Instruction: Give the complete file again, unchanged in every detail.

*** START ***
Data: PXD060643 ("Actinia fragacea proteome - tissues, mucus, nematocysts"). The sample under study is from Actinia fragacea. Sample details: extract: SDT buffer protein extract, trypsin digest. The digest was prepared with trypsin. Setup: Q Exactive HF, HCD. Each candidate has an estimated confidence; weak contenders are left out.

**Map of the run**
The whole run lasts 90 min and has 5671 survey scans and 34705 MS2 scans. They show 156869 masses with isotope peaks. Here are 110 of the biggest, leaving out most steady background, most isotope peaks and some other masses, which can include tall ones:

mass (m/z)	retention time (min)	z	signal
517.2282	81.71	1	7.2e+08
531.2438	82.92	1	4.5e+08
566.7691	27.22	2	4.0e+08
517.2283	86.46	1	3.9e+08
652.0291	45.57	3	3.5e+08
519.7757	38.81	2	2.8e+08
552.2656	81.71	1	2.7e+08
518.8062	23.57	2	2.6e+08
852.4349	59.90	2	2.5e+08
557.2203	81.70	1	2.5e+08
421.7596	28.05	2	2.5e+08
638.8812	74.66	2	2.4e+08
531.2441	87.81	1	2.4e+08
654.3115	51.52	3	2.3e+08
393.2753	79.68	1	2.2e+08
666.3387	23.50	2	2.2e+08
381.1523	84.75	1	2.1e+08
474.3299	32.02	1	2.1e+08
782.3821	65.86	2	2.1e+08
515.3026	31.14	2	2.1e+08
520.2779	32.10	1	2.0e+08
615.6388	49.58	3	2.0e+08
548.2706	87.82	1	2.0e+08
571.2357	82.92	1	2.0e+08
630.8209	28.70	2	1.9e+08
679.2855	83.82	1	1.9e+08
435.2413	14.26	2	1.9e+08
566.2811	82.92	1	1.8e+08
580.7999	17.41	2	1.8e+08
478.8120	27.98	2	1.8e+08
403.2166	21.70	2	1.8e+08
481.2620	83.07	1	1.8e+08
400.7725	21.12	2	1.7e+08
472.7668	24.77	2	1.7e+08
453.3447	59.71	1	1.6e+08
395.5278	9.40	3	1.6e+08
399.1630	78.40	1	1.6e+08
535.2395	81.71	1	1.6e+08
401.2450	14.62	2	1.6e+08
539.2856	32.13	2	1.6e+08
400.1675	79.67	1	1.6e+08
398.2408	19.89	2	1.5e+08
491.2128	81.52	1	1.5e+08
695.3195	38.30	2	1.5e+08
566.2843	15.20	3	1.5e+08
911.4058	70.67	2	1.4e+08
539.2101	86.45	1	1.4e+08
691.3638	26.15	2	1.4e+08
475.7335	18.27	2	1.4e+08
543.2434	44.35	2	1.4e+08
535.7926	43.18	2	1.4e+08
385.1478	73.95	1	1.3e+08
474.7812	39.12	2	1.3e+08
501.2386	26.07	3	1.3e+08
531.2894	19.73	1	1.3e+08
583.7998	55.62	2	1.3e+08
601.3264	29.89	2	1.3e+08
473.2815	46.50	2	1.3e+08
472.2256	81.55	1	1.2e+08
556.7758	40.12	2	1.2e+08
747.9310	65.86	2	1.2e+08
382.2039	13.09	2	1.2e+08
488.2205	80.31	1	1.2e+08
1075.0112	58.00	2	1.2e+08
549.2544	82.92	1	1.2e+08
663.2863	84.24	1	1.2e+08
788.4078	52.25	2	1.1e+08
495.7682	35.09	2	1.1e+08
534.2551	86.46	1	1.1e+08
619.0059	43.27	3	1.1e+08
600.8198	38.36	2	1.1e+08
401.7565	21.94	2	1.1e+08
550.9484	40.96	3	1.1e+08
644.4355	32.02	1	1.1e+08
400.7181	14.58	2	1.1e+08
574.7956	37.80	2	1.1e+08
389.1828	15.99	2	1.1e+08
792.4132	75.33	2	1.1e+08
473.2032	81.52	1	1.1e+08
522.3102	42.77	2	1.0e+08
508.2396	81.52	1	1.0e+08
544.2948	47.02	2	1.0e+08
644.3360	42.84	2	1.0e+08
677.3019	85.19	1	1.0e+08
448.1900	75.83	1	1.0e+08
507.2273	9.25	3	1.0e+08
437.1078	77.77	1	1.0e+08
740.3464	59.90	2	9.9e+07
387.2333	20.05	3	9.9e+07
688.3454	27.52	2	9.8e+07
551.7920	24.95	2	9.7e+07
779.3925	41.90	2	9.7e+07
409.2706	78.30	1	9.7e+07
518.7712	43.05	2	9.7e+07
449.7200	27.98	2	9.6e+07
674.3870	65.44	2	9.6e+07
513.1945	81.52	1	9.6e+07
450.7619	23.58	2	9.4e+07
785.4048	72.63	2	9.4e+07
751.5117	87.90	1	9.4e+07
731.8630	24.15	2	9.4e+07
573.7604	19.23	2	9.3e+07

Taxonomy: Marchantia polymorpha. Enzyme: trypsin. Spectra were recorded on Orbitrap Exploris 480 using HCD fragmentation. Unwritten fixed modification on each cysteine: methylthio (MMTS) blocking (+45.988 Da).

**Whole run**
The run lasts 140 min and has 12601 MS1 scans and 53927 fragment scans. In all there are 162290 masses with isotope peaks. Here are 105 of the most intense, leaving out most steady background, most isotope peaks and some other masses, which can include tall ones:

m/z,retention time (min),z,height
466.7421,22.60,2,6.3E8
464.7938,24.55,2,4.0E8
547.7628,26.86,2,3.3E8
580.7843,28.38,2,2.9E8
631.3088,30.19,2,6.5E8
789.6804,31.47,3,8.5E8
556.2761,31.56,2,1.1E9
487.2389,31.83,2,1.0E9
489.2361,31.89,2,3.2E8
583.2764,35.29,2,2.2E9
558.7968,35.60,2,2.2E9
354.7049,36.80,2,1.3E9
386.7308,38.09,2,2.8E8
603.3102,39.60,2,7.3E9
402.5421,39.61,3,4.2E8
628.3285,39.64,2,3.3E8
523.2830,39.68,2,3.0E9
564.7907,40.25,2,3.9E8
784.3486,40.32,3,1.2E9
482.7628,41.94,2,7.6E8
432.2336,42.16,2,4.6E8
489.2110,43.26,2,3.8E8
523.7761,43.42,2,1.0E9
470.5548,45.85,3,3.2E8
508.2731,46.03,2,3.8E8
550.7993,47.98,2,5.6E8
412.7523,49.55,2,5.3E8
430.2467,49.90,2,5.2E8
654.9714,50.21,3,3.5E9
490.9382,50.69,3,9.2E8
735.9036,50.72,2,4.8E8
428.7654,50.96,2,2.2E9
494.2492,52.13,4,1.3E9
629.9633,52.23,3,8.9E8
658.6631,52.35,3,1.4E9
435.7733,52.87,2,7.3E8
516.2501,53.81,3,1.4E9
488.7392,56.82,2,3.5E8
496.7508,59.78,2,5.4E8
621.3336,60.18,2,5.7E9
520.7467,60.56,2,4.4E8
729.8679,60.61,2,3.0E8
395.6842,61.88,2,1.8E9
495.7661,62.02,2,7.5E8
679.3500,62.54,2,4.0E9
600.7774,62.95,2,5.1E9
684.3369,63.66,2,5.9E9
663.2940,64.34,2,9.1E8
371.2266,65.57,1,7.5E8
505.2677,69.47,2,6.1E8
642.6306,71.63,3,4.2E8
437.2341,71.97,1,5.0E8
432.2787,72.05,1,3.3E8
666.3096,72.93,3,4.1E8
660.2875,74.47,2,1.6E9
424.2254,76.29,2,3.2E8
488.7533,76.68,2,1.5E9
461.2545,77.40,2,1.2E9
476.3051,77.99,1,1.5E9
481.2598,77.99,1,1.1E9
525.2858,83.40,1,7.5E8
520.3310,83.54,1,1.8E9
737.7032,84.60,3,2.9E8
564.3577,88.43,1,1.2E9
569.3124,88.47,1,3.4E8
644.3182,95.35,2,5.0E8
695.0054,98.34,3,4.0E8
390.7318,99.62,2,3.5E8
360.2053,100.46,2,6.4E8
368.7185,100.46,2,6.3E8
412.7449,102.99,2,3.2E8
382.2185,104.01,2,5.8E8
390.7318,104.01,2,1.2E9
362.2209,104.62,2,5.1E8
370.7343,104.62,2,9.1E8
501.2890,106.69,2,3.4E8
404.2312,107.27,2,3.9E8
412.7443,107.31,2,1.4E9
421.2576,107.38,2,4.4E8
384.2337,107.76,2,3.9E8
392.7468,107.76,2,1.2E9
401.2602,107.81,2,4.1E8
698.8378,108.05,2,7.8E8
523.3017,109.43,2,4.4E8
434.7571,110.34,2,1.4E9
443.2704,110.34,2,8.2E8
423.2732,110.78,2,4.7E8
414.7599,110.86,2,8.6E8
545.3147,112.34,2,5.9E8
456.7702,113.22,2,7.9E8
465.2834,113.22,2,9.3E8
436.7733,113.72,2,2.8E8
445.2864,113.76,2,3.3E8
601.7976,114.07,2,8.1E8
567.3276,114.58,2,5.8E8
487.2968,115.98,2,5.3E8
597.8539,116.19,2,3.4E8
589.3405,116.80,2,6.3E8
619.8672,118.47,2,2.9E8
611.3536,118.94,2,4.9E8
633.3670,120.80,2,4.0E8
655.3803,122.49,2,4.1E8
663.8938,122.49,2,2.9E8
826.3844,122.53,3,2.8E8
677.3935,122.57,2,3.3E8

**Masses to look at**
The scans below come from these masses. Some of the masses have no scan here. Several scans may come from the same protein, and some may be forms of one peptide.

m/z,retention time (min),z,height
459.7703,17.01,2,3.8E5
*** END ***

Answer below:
Data: PXD060643 ("Actinia fragacea proteome - tissues, mucus, nematocysts"). The sample under study is from Actinia fragacea. Sample details: extract: SDT buffer protein extract, trypsin digest. The digest was prepared with trypsin. Setup: Q Exactive HF, HCD. Each candidate has an estimated confidence; weak contenders are left out.

**Map of the run**
The whole run lasts 90 min and has 5671 survey scans and 34705 MS2 scans. They show 156869 masses with isotope peaks. Here are 110 of the biggest, leaving out most steady background, most isotope peaks and some other masses, which can include tall ones:

mass (m/z)	retention time (min)	z	signal
517.2282	81.71	1	7.2e+08
531.2438	82.92	1	4.5e+08
566.7691	27.22	2	4.0e+08
517.2283	86.46	1	3.9e+08
652.0291	45.57	3	3.5e+08
519.7757	38.81	2	2.8e+08
552.2656	81.71	1	2.7e+08
518.8062	23.57	2	2.6e+08
852.4349	59.90	2	2.5e+08
557.2203	81.70	1	2.5e+08
421.7596	28.05	2	2.5e+08
638.8812	74.66	2	2.4e+08
531.2441	87.81	1	2.4e+08
654.3115	51.52	3	2.3e+08
393.2753	79.68	1	2.2e+08
666.3387	23.50	2	2.2e+08
381.1523	84.75	1	2.1e+08
474.3299	32.02	1	2.1e+08
782.3821	65.86	2	2.1e+08
515.3026	31.14	2	2.1e+08
520.2779	32.10	1	2.0e+08
615.6388	49.58	3	2.0e+08
548.2706	87.82	1	2.0e+08
571.2357	82.92	1	2.0e+08
630.8209	28.70	2	1.9e+08
679.2855	83.82	1	1.9e+08
435.2413	14.26	2	1.9e+08
566.2811	82.92	1	1.8e+08
580.7999	17.41	2	1.8e+08
478.8120	27.98	2	1.8e+08
403.2166	21.70	2	1.8e+08
481.2620	83.07	1	1.8e+08
400.7725	21.12	2	1.7e+08
472.7668	24.77	2	1.7e+08
453.3447	59.71	1	1.6e+08
395.5278	9.40	3	1.6e+08
399.1630	78.40	1	1.6e+08
535.2395	81.71	1	1.6e+08
401.2450	14.62	2	1.6e+08
539.2856	32.13	2	1.6e+08
400.1675	79.67	1	1.6e+08
398.2408	19.89	2	1.5e+08
491.2128	81.52	1	1.5e+08
695.3195	38.30	2	1.5e+08
566.2843	15.20	3	1.5e+08
911.4058	70.67	2	1.4e+08
539.2101	86.45	1	1.4e+08
691.3638	26.15	2	1.4e+08
475.7335	18.27	2	1.4e+08
543.2434	44.35	2	1.4e+08
535.7926	43.18	2	1.4e+08
385.1478	73.95	1	1.3e+08
474.7812	39.12	2	1.3e+08
501.2386	26.07	3	1.3e+08
531.2894	19.73	1	1.3e+08
583.7998	55.62	2	1.3e+08
601.3264	29.89	2	1.3e+08
473.2815	46.50	2	1.3e+08
472.2256	81.55	1	1.2e+08
556.7758	40.12	2	1.2e+08
747.9310	65.86	2	1.2e+08
382.2039	13.09	2	1.2e+08
488.2205	80.31	1	1.2e+08
1075.0112	58.00	2	1.2e+08
549.2544	82.92	1	1.2e+08
663.2863	84.24	1	1.2e+08
788.4078	52.25	2	1.1e+08
495.7682	35.09	2	1.1e+08
534.2551	86.46	1	1.1e+08
619.0059	43.27	3	1.1e+08
600.8198	38.36	2	1.1e+08
401.7565	21.94	2	1.1e+08
550.9484	40.96	3	1.1e+08
644.4355	32.02	1	1.1e+08
400.7181	14.58	2	1.1e+08
574.7956	37.80	2	1.1e+08
389.1828	15.99	2	1.1e+08
792.4132	75.33	2	1.1e+08
473.2032	81.52	1	1.1e+08
522.3102	42.77	2	1.0e+08
508.2396	81.52	1	1.0e+08
544.2948	47.02	2	1.0e+08
644.3360	42.84	2	1.0e+08
677.3019	85.19	1	1.0e+08
448.1900	75.83	1	1.0e+08
507.2273	9.25	3	1.0e+08
437.1078	77.77	1	1.0e+08
740.3464	59.90	2	9.9e+07
387.2333	20.05	3	9.9e+07
688.3454	27.52	2	9.8e+07
551.7920	24.95	2	9.7e+07
779.3925	41.90	2	9.7e+07
409.2706	78.30	1	9.7e+07
518.7712	43.05	2	9.7e+07
449.7200	27.98	2	9.6e+07
674.3870	65.44	2	9.6e+07
513.1945	81.52	1	9.6e+07
450.7619	23.58	2	9.4e+07
785.4048	72.63	2	9.4e+07
751.5117	87.90	1	9.4e+07
731.8630	24.15	2	9.4e+07
573.7604	19.23	2	9.3e+07

Taxonomy: Marchantia polymorpha. Enzyme: trypsin. Spectra were recorded on Orbitrap Exploris 480 using HCD fragmentation. Unwritten fixed modification on each cysteine: methylthio (MMTS) blocking (+45.988 Da).

**Whole run**
The run lasts 140 min and has 12601 MS1 scans and 53927 fragment scans. In all there are 162290 masses with isotope peaks. Here are 105 of the most intense, leaving out most steady background, most isotope peaks and some other masses, which can include tall ones:

m/z,retention time (min),z,height
466.7421,22.60,2,6.3E8
464.7938,24.55,2,4.0E8
547.7628,26.86,2,3.3E8
580.7843,28.38,2,2.9E8
631.3088,30.19,2,6.5E8
789.6804,31.47,3,8.5E8
556.2761,31.56,2,1.1E9
487.2389,31.83,2,1.0E9
489.2361,31.89,2,3.2E8
583.2764,35.29,2,2.2E9
558.7968,35.60,2,2.2E9
354.7049,36.80,2,1.3E9
386.7308,38.09,2,2.8E8
603.3102,39.60,2,7.3E9
402.5421,39.61,3,4.2E8
628.3285,39.64,2,3.3E8
523.2830,39.68,2,3.0E9
564.7907,40.25,2,3.9E8
784.3486,40.32,3,1.2E9
482.7628,41.94,2,7.6E8
432.2336,42.16,2,4.6E8
489.2110,43.26,2,3.8E8
523.7761,43.42,2,1.0E9
470.5548,45.85,3,3.2E8
508.2731,46.03,2,3.8E8
550.7993,47.98,2,5.6E8
412.7523,49.55,2,5.3E8
430.2467,49.90,2,5.2E8
654.9714,50.21,3,3.5E9
490.9382,50.69,3,9.2E8
735.9036,50.72,2,4.8E8
428.7654,50.96,2,2.2E9
494.2492,52.13,4,1.3E9
629.9633,52.23,3,8.9E8
658.6631,52.35,3,1.4E9
435.7733,52.87,2,7.3E8
516.2501,53.81,3,1.4E9
488.7392,56.82,2,3.5E8
496.7508,59.78,2,5.4E8
621.3336,60.18,2,5.7E9
520.7467,60.56,2,4.4E8
729.8679,60.61,2,3.0E8
395.6842,61.88,2,1.8E9
495.7661,62.02,2,7.5E8
679.3500,62.54,2,4.0E9
600.7774,62.95,2,5.1E9
684.3369,63.66,2,5.9E9
663.2940,64.34,2,9.1E8
371.2266,65.57,1,7.5E8
505.2677,69.47,2,6.1E8
642.6306,71.63,3,4.2E8
437.2341,71.97,1,5.0E8
432.2787,72.05,1,3.3E8
666.3096,72.93,3,4.1E8
660.2875,74.47,2,1.6E9
424.2254,76.29,2,3.2E8
488.7533,76.68,2,1.5E9
461.2545,77.40,2,1.2E9
476.3051,77.99,1,1.5E9
481.2598,77.99,1,1.1E9
525.2858,83.40,1,7.5E8
520.3310,83.54,1,1.8E9
737.7032,84.60,3,2.9E8
564.3577,88.43,1,1.2E9
569.3124,88.47,1,3.4E8
644.3182,95.35,2,5.0E8
695.0054,98.34,3,4.0E8
390.7318,99.62,2,3.5E8
360.2053,100.46,2,6.4E8
368.7185,100.46,2,6.3E8
412.7449,102.99,2,3.2E8
382.2185,104.01,2,5.8E8
390.7318,104.01,2,1.2E9
362.2209,104.62,2,5.1E8
370.7343,104.62,2,9.1E8
501.2890,106.69,2,3.4E8
404.2312,107.27,2,3.9E8
412.7443,107.31,2,1.4E9
421.2576,107.38,2,4.4E8
384.2337,107.76,2,3.9E8
392.7468,107.76,2,1.2E9
401.2602,107.81,2,4.1E8
698.8378,108.05,2,7.8E8
523.3017,109.43,2,4.4E8
434.7571,110.34,2,1.4E9
443.2704,110.34,2,8.2E8
423.2732,110.78,2,4.7E8
414.7599,110.86,2,8.6E8
545.3147,112.34,2,5.9E8
456.7702,113.22,2,7.9E8
465.2834,113.22,2,9.3E8
436.7733,113.72,2,2.8E8
445.2864,113.76,2,3.3E8
601.7976,114.07,2,8.1E8
567.3276,114.58,2,5.8E8
487.2968,115.98,2,5.3E8
597.8539,116.19,2,3.4E8
589.3405,116.80,2,6.3E8
619.8672,118.47,2,2.9E8
611.3536,118.94,2,4.9E8
633.3670,120.80,2,4.0E8
655.3803,122.49,2,4.1E8
663.8938,122.49,2,2.9E8
826.3844,122.53,3,2.8E8
677.3935,122.57,2,3.3E8

**Masses to look at**
The scans below come from these masses. Some of the masses have no scan here. Several scans may come from the same protein, and some may be forms of one peptide.

m/z,retention time (min),z,height
459.7703,17.01,2,3.8E5